It is important to contrast, however, irrational beliefs that people hold because they want the consequences of believing them to be true, and non-rational beliefs that they hold as a result of the same desire.  The shipowner’s belief was irrational if the evidence that the ship was not sea-worthy was overwhelming.  In that case the belief was probably false, and there are both epistemic and pragmatic reasons for abandoning it.  Indeed pragmatic justifications take into account, not just the probable truth of a proposition, but the value of the consequences of holding it true.  If the consequences of holding a belief true which turned out to be false could be disastrous, then it is wrong to hold it true without very strong evidence indeed.  For this reason, it would have been wrong of the shipowner to believe his ship was seaworthy even if the evidence for and against that proposition was fairly balanced.  However, if the consequences of holding a non-rational belief, such as a religious belief, are good, and would not be very bad if it turned out to be false, then there is a good pragmatic reason to hold it, even though it is held because its consequences are desired.

When religious people are asked to justify their faith, they often say that it is important because without it they will not get to heaven.  Blaise Pascal famously argued in his Pensees that since it is possible that people who have a Christian faith will go to heaven and enjoy eternal bliss, that is a good reason for holding or seeking such faith.  If there is no heaven after all, nothing much would have been lost by leading a religious life.[vi]

A pragmatic defence of religious faith that appeals to theological facts, such as a reward in heaven, will seem reasonable to those who already believe in such facts, but not to those who do not.  In this paper, reference to a rational justification of religious belief is meant to signify a justification that all rational people could accept on the basis of their experiences of the world.  To refer to a reward in heaven is to assume a theological fact, a matter of religious belief, whose justification is in question.  In effect, it is to beg the question being addressed by this paper.  So it is not an argument that can be accepted here.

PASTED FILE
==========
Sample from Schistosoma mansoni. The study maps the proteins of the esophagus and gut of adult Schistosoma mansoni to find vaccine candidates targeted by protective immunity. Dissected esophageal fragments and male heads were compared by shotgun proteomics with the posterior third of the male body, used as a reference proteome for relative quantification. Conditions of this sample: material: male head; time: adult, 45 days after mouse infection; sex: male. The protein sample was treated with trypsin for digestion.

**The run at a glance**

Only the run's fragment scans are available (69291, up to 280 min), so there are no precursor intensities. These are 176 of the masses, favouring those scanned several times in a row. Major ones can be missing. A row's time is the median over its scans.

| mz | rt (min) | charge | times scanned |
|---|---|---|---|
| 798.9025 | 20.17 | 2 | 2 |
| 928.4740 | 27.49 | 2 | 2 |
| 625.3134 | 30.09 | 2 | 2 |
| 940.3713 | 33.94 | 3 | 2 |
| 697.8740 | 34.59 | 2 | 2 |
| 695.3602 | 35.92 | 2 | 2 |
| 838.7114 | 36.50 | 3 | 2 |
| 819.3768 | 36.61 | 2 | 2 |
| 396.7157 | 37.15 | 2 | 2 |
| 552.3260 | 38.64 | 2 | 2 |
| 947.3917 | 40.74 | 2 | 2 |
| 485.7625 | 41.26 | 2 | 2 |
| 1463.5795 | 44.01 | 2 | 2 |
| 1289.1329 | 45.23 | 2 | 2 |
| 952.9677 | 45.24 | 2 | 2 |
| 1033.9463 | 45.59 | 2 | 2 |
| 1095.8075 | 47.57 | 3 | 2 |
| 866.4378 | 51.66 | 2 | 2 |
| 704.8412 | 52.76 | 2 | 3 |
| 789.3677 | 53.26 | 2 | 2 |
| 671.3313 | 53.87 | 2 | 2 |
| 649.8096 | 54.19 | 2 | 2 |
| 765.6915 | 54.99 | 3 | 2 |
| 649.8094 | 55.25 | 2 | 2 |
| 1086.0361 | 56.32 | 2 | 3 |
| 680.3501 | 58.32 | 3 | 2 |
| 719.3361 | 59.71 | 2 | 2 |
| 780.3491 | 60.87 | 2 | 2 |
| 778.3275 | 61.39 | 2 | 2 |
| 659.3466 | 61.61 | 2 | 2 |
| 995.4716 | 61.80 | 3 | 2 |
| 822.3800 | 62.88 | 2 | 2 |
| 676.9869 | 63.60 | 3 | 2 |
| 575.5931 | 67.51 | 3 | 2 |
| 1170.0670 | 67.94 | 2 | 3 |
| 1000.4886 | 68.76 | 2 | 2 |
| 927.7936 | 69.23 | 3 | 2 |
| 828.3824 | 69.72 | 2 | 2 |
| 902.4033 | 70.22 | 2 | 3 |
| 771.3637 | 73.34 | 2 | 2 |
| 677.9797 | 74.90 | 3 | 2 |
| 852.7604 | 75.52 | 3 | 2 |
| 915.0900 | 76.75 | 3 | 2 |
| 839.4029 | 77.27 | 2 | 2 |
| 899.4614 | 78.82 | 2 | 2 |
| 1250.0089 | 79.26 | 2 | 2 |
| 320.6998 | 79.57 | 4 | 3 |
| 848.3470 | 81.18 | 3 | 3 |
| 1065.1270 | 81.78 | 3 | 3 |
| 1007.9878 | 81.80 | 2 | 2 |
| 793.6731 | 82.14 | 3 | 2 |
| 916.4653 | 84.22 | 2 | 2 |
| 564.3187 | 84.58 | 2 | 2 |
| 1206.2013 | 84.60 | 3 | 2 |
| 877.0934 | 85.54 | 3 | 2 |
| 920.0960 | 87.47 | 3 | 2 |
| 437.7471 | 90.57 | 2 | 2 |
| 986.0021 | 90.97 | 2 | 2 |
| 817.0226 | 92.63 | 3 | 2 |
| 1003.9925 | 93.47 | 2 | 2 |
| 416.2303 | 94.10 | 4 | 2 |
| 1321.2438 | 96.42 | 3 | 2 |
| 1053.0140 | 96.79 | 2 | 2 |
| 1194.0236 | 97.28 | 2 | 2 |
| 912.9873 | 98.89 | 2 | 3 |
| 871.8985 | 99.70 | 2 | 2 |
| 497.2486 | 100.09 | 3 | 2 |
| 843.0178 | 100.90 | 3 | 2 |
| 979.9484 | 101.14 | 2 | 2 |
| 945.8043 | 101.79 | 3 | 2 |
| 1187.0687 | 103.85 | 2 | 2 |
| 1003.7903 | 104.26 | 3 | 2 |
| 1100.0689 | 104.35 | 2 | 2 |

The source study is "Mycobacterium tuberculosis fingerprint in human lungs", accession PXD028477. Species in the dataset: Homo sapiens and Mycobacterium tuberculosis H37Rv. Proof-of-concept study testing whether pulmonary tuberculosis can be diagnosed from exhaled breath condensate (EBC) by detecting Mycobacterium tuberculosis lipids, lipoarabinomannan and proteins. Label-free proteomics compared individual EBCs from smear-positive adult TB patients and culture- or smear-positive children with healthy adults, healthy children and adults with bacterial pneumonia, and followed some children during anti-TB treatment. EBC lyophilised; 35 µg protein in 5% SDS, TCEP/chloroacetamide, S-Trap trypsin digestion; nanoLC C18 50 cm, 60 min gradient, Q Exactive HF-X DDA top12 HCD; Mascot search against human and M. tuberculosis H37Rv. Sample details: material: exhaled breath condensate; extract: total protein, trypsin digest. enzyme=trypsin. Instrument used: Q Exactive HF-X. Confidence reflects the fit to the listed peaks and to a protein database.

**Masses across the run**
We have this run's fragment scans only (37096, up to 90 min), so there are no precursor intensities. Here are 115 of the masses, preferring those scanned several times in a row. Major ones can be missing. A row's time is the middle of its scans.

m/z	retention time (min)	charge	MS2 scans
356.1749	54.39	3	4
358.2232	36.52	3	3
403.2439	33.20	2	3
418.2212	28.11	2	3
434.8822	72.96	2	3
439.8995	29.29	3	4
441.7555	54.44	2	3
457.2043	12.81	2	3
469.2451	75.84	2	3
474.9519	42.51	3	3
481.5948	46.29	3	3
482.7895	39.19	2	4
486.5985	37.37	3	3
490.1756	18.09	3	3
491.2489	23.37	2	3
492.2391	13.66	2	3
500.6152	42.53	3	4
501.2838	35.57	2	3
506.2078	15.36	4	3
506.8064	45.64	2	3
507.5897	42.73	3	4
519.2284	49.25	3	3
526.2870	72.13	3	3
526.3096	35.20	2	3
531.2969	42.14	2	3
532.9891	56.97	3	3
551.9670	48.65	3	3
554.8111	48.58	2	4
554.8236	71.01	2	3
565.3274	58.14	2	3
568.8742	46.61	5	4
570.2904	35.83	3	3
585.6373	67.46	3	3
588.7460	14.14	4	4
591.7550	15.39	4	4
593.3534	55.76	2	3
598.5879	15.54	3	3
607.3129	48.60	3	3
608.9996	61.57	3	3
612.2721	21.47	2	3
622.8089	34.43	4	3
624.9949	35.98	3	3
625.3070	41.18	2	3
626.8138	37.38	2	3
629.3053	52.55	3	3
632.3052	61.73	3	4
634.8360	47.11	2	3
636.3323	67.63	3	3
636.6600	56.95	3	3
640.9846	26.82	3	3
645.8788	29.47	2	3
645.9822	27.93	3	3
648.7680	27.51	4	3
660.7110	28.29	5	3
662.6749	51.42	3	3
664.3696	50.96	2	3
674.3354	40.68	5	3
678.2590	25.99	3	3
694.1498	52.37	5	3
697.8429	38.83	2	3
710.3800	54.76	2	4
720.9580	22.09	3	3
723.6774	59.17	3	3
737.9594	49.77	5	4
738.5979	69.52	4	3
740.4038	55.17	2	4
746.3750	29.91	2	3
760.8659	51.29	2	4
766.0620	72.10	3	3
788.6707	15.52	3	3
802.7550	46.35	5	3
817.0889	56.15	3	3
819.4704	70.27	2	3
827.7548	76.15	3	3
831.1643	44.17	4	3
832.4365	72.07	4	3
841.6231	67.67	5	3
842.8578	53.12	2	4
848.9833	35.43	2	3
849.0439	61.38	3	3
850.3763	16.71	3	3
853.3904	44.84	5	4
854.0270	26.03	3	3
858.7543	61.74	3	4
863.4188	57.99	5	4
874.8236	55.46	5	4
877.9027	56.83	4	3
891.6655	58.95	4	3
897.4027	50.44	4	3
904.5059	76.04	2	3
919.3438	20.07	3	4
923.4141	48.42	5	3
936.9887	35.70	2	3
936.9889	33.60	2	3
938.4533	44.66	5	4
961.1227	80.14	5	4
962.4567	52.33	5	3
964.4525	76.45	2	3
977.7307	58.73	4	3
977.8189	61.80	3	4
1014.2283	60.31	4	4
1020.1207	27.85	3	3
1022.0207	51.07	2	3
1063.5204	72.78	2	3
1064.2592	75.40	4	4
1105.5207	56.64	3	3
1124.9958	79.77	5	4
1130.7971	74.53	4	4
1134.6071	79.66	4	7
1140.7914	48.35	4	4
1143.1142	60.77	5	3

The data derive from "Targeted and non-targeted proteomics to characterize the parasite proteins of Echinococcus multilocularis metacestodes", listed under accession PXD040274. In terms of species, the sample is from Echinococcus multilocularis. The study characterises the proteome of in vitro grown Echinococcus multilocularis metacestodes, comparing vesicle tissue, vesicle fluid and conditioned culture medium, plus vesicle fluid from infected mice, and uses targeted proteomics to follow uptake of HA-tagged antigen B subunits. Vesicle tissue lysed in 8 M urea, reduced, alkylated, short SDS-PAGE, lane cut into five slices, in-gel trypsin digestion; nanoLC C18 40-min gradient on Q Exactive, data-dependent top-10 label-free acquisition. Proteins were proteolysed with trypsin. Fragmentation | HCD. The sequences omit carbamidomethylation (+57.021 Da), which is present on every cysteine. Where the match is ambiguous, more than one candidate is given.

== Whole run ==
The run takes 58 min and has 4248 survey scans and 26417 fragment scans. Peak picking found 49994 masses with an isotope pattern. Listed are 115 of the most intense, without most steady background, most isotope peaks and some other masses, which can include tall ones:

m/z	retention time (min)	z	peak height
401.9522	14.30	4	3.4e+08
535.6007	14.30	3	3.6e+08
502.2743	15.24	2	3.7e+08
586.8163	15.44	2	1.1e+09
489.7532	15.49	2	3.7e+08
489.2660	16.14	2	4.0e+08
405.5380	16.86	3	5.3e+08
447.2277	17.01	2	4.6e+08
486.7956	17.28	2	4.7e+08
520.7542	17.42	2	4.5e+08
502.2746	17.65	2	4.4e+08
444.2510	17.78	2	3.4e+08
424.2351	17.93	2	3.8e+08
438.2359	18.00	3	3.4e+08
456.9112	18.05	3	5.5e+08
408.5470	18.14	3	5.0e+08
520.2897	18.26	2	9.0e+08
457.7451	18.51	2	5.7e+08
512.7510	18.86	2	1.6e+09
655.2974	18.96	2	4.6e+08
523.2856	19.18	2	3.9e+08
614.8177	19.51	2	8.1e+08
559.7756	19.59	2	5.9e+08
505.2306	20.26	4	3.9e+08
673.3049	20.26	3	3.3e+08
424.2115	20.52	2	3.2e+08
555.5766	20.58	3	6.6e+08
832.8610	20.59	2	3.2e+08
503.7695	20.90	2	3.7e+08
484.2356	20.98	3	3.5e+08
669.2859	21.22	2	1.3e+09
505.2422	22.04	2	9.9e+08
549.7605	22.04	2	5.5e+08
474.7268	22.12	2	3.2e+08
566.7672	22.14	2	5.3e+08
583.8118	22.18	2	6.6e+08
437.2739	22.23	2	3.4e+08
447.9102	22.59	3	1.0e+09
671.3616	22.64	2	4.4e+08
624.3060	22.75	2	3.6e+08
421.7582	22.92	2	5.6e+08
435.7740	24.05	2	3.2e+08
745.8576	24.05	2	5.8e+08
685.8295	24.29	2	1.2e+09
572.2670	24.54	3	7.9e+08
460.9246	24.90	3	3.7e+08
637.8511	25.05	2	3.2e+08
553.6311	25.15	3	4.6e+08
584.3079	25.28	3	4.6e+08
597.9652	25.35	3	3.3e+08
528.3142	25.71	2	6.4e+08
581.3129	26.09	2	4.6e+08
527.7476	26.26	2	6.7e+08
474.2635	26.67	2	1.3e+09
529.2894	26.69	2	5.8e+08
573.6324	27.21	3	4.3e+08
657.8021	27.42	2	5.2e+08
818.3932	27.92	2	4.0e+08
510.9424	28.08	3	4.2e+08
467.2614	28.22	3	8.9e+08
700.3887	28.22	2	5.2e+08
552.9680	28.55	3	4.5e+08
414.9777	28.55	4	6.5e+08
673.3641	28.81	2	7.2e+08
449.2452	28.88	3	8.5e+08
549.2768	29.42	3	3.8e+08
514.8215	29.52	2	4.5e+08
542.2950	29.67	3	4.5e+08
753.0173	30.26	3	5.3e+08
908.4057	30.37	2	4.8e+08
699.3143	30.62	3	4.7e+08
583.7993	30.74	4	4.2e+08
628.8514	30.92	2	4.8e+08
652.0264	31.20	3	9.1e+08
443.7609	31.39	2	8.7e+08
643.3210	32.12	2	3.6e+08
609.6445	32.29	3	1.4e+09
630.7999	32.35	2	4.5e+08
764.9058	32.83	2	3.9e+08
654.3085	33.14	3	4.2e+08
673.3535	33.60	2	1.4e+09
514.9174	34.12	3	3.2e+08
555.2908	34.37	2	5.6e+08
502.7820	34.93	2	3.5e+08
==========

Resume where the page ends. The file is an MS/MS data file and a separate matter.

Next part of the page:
It is important to note that Pascal does not assume the truth of a theological proposition.  He does not affirm a reward for the faithful in heaven, but simply entertains it as a possibility.  His argument is objectionable on other grounds.  For a pragmatic justification to be convincing, it must refer to consequences which there is good reason for believing really will follow.  Or, to put it more accurately, as the probability of the consequences decreases, so does the strength of the justification.  Is it rational to buy a lottery ticket?  The rationality of doing so diminishes as the chances of winning diminish, though the value of the guaranteed prize for the winner is relevant.  If it is strongly desired and little is lost in buying a ticket, then there could be a pragmatic reason for buying one.  But when there is absolutely no evidence of the reward existing, but it is a mere possibility, as in Pascal’s case, then the justification for believing is vanishingly small, no matter how great the possible reward might be.